Penslar commented on the inception of his investigative journey stating: “I was approached by the editors of the Jewish Lives series at Yale University Press. They wanted a biography of Herzl in their series and asked me to do it. I figured that given how many books had already been written on Herzl, it would be easy enough to read what’s out there and synthesize it into a book. But once I got into the sources – Herzl’s journalism, political writings, and correspondence, as well as the writings of his colleagues and contemporaries – I realized that a lot was missing from other biographies. Some biographers mythologized him, and others were so busy deconstructing him that they missed the secrets of his greatness. Some did not know Hebrew or Yiddish and could not trace the impact Herzl had on the Jewish public. Last but not least, I wanted to write a biography that conveyed Herzl’s enormous energy, his audacity, and his troubled yet noble soul.”
It was this “troubled yet noble soul” that Penslar’s talk brought into vivid focus. He described Herzl’s relationship with his wife, noting that despite their attraction to one another they were as suited to be partners as “chalk and cheese.” The lecture revealed Herzl’s lifelong battle with mental health issues noting that had he lived in modern society, there would have been a much more sympathetic understanding of his struggle.
“We have a natural need for heroes. But idealizing a person, transforming her/him into a tissue of myth, deprives us of understanding the deeply human qualities, the flaws and failings, that often lie at the source of greatness.”
In past years there has been a move to de-mythologize heroic historical figures within the societal consciousness, not to detract from their significant achievements, but to appreciate their contributions more authentically. Like the efforts of Nobuki Sugihara to shed light on his Righteous Among Nations recipient father, Chiune Sugihara’s widely celebrated narrative, Penslar took on a monumental task of exploring the multifaceted identity of one of Jewish society’s most beloved figures with a nuanced approach.
“Historians tell stories. Sometimes those stories are told in a complicated way accessible to only other scholars, just as scholars’ fields like medicine or physics communicate with each other via specialized language. But historians can also tell their stories in a way that engages broad audiences. Biography is a perfect medium for reaching out to the general public. In a biography, the details of a person’s life – the struggles, the triumphs, and tragedies – are intertwined with the political, economic, and social context of an era. It is enormously rewarding to write for the public and to show that academia is not separated from the world, but is rather an essential part of it,” Penslar elaborated.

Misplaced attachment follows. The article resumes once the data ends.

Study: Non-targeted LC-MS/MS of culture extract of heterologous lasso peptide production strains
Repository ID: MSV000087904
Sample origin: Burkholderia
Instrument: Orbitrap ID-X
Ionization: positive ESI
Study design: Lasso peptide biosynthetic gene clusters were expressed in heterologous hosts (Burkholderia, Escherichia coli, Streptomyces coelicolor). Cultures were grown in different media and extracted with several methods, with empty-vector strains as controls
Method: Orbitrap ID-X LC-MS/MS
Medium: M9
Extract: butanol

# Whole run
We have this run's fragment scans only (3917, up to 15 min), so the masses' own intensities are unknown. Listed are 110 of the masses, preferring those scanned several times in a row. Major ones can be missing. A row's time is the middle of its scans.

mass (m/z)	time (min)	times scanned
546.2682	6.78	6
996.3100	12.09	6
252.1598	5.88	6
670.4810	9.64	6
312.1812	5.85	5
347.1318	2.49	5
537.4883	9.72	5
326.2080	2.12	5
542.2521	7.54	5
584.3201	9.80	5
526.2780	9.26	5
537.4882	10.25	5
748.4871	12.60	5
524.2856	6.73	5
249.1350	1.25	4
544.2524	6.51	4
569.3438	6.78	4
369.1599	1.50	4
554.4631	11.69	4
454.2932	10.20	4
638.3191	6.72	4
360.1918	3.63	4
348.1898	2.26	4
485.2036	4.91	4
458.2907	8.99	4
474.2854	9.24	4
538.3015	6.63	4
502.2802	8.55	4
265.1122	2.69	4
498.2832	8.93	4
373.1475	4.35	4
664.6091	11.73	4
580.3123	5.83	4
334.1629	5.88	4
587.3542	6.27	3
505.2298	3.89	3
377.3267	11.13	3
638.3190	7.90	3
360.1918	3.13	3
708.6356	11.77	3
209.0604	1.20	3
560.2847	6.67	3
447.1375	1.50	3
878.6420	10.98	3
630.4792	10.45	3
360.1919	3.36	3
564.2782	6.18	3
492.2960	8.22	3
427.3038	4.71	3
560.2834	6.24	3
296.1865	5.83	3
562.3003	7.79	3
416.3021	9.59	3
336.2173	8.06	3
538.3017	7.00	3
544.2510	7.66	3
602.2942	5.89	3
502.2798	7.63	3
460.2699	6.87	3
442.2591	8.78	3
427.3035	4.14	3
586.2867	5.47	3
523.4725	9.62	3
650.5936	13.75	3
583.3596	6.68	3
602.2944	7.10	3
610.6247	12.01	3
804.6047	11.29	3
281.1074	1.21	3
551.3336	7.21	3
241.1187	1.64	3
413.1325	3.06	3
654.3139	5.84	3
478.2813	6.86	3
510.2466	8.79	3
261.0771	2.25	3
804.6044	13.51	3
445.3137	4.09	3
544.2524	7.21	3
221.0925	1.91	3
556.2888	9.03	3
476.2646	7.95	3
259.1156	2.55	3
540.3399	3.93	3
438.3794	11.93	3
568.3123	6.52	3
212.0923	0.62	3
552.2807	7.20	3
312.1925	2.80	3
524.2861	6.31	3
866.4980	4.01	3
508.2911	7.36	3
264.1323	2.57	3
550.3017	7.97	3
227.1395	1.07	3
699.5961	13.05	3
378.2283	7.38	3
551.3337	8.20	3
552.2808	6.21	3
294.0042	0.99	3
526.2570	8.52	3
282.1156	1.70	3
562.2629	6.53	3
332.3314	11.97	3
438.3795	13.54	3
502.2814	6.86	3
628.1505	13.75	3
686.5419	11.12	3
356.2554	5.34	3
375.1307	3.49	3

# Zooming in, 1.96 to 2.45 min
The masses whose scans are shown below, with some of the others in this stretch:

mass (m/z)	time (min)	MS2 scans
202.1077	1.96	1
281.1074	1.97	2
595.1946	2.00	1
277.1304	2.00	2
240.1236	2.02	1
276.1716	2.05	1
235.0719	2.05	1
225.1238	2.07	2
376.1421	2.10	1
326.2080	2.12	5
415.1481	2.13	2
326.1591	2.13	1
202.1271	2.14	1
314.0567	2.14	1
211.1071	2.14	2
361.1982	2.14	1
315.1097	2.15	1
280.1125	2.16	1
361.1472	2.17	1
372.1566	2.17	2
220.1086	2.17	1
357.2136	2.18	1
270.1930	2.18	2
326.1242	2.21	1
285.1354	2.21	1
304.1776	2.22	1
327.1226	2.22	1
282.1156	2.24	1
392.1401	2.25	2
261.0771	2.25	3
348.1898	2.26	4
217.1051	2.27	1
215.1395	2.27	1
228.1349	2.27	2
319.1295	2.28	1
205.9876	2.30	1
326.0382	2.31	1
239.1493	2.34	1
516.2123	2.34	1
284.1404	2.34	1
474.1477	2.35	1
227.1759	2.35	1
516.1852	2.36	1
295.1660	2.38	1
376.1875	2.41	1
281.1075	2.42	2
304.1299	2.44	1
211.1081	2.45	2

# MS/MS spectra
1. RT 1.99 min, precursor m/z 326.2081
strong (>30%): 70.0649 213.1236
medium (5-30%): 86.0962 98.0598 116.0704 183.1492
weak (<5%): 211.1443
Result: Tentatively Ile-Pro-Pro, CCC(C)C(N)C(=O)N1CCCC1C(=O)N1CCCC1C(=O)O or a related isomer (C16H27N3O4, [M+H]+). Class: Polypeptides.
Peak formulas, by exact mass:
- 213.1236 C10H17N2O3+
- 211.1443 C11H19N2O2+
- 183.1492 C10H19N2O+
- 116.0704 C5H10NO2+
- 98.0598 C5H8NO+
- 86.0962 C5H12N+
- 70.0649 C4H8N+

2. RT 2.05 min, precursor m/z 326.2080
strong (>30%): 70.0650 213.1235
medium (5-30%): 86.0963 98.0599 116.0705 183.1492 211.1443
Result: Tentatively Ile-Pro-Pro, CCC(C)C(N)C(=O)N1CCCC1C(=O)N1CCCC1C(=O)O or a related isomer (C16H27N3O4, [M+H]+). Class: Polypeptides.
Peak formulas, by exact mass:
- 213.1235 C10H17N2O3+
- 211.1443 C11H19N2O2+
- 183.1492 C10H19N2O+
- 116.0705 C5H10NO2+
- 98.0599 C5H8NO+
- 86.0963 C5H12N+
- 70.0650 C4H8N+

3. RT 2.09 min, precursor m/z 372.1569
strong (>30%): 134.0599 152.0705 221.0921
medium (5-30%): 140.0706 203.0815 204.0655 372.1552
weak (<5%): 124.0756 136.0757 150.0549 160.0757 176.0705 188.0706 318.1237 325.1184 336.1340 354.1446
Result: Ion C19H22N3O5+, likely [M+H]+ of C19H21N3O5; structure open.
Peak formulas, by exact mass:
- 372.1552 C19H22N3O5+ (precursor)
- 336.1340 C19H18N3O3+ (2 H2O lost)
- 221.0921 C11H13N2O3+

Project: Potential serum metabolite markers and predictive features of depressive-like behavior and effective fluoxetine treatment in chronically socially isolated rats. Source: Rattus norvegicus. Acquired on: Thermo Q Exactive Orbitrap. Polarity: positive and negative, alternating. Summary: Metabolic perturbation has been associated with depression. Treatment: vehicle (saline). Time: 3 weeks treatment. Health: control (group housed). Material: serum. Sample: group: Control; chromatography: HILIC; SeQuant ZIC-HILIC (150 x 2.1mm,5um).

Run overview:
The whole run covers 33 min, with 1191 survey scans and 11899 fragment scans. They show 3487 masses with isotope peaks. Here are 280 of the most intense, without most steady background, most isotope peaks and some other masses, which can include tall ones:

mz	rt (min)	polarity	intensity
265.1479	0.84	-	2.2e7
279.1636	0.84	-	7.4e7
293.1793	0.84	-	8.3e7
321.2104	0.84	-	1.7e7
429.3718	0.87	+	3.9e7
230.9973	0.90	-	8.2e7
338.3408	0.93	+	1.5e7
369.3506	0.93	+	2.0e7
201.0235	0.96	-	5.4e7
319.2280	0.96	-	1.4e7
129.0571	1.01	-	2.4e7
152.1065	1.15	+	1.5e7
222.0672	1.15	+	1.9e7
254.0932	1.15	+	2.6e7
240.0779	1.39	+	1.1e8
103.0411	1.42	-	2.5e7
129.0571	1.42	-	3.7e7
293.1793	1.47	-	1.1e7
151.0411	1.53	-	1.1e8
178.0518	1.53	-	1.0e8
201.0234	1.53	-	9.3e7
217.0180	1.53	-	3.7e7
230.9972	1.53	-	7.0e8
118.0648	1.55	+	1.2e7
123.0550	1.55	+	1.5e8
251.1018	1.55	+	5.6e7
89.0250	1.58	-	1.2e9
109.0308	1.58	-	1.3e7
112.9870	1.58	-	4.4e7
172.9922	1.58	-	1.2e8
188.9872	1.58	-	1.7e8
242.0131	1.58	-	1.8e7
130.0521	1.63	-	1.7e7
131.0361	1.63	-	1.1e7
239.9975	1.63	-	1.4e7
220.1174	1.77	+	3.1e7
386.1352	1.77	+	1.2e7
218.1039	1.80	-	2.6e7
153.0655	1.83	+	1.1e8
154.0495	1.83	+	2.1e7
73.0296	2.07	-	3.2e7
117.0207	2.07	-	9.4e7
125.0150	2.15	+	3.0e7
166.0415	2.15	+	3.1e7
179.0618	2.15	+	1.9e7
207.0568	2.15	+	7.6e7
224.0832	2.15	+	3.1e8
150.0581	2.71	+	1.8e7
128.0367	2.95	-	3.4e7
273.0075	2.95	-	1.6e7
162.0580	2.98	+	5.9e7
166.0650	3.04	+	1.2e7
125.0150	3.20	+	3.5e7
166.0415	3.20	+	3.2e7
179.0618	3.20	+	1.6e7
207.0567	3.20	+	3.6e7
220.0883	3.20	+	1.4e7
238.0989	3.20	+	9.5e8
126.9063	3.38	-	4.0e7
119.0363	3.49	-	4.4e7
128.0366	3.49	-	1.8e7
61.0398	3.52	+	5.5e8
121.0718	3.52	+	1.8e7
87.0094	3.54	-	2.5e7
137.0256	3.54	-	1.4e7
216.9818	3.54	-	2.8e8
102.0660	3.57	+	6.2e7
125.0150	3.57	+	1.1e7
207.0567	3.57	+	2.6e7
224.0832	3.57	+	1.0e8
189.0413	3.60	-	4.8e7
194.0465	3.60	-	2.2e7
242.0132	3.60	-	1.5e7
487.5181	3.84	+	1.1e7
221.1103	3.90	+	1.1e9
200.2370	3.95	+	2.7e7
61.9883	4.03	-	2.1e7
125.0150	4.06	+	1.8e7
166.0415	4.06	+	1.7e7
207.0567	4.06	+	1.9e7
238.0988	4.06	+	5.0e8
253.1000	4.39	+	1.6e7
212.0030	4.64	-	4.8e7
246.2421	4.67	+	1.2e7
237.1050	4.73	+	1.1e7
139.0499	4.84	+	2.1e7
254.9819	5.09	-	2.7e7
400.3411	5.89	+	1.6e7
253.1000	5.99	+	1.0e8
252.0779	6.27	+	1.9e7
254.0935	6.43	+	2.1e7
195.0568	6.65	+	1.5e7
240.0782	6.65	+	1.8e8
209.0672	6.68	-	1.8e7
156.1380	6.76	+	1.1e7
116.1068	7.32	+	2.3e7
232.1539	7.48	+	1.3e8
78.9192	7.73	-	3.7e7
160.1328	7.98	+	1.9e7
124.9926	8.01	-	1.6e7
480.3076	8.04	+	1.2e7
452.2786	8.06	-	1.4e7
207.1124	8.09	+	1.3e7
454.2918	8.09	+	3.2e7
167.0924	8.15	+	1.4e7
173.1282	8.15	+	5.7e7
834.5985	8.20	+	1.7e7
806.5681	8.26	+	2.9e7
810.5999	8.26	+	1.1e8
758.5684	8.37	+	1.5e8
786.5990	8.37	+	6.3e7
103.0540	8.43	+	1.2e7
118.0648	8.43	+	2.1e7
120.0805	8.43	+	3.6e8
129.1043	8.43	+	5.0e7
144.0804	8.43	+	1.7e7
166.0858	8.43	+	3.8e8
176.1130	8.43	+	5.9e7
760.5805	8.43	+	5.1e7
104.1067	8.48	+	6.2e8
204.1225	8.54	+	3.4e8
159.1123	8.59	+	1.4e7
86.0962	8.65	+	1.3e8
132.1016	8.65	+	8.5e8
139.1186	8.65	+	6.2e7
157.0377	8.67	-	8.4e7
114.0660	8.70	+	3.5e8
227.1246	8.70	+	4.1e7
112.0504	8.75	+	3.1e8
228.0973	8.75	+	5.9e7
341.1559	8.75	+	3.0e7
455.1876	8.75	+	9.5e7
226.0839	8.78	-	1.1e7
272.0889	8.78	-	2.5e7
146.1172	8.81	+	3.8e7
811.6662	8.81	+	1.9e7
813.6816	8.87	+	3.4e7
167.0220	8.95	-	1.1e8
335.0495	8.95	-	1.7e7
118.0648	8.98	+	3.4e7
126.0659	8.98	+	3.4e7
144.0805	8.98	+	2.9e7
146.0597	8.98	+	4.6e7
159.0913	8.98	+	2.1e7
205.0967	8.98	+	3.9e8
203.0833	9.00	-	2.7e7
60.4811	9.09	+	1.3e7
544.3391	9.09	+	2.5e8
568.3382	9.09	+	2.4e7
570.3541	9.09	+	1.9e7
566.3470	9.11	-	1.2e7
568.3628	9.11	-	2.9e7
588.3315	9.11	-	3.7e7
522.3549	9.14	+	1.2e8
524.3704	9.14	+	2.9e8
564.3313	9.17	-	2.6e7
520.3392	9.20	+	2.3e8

Securing Dr. Penslar as this year’s Tova Yedlin Lecture presenter created a great deal of excitement and anticipation throughout the academic circuit and Jewish community – he did not disappoint!
“Herzl was a leader that came when his people needed him most,” said Penslar during his lecture. If anything, attendees did not come away feeling disillusioned about Herzl, but with a sense of the legend humanized – and thus gaining greater appreciation for the man and his place in history.
Penslar concluded his interview comments noting: “A biographer of Herzl needs to not only delve into only the sources from Herzl’s life but also immerse into the world of fin de siècle Europe and the Middle East. I am grateful for the decades I have spent teaching world as well as Jewish history so that I could fit Herzl’s story into that of the international community of his day.”
If his lecture was any indication, Penslar’s book promises to be just as fascinating, intriguing, and revealing. Perhaps at a future date, when the Tova Yedlin Lecture can once again be delivered in-person, Penslar will be invited to speak again so that the academic and Jewish communities can meet the man who captivated their attention by revealing the many layers of a historical icon so well known to all.
Regan Treewater-Lipes is a Local Journalism Initiative Reporter.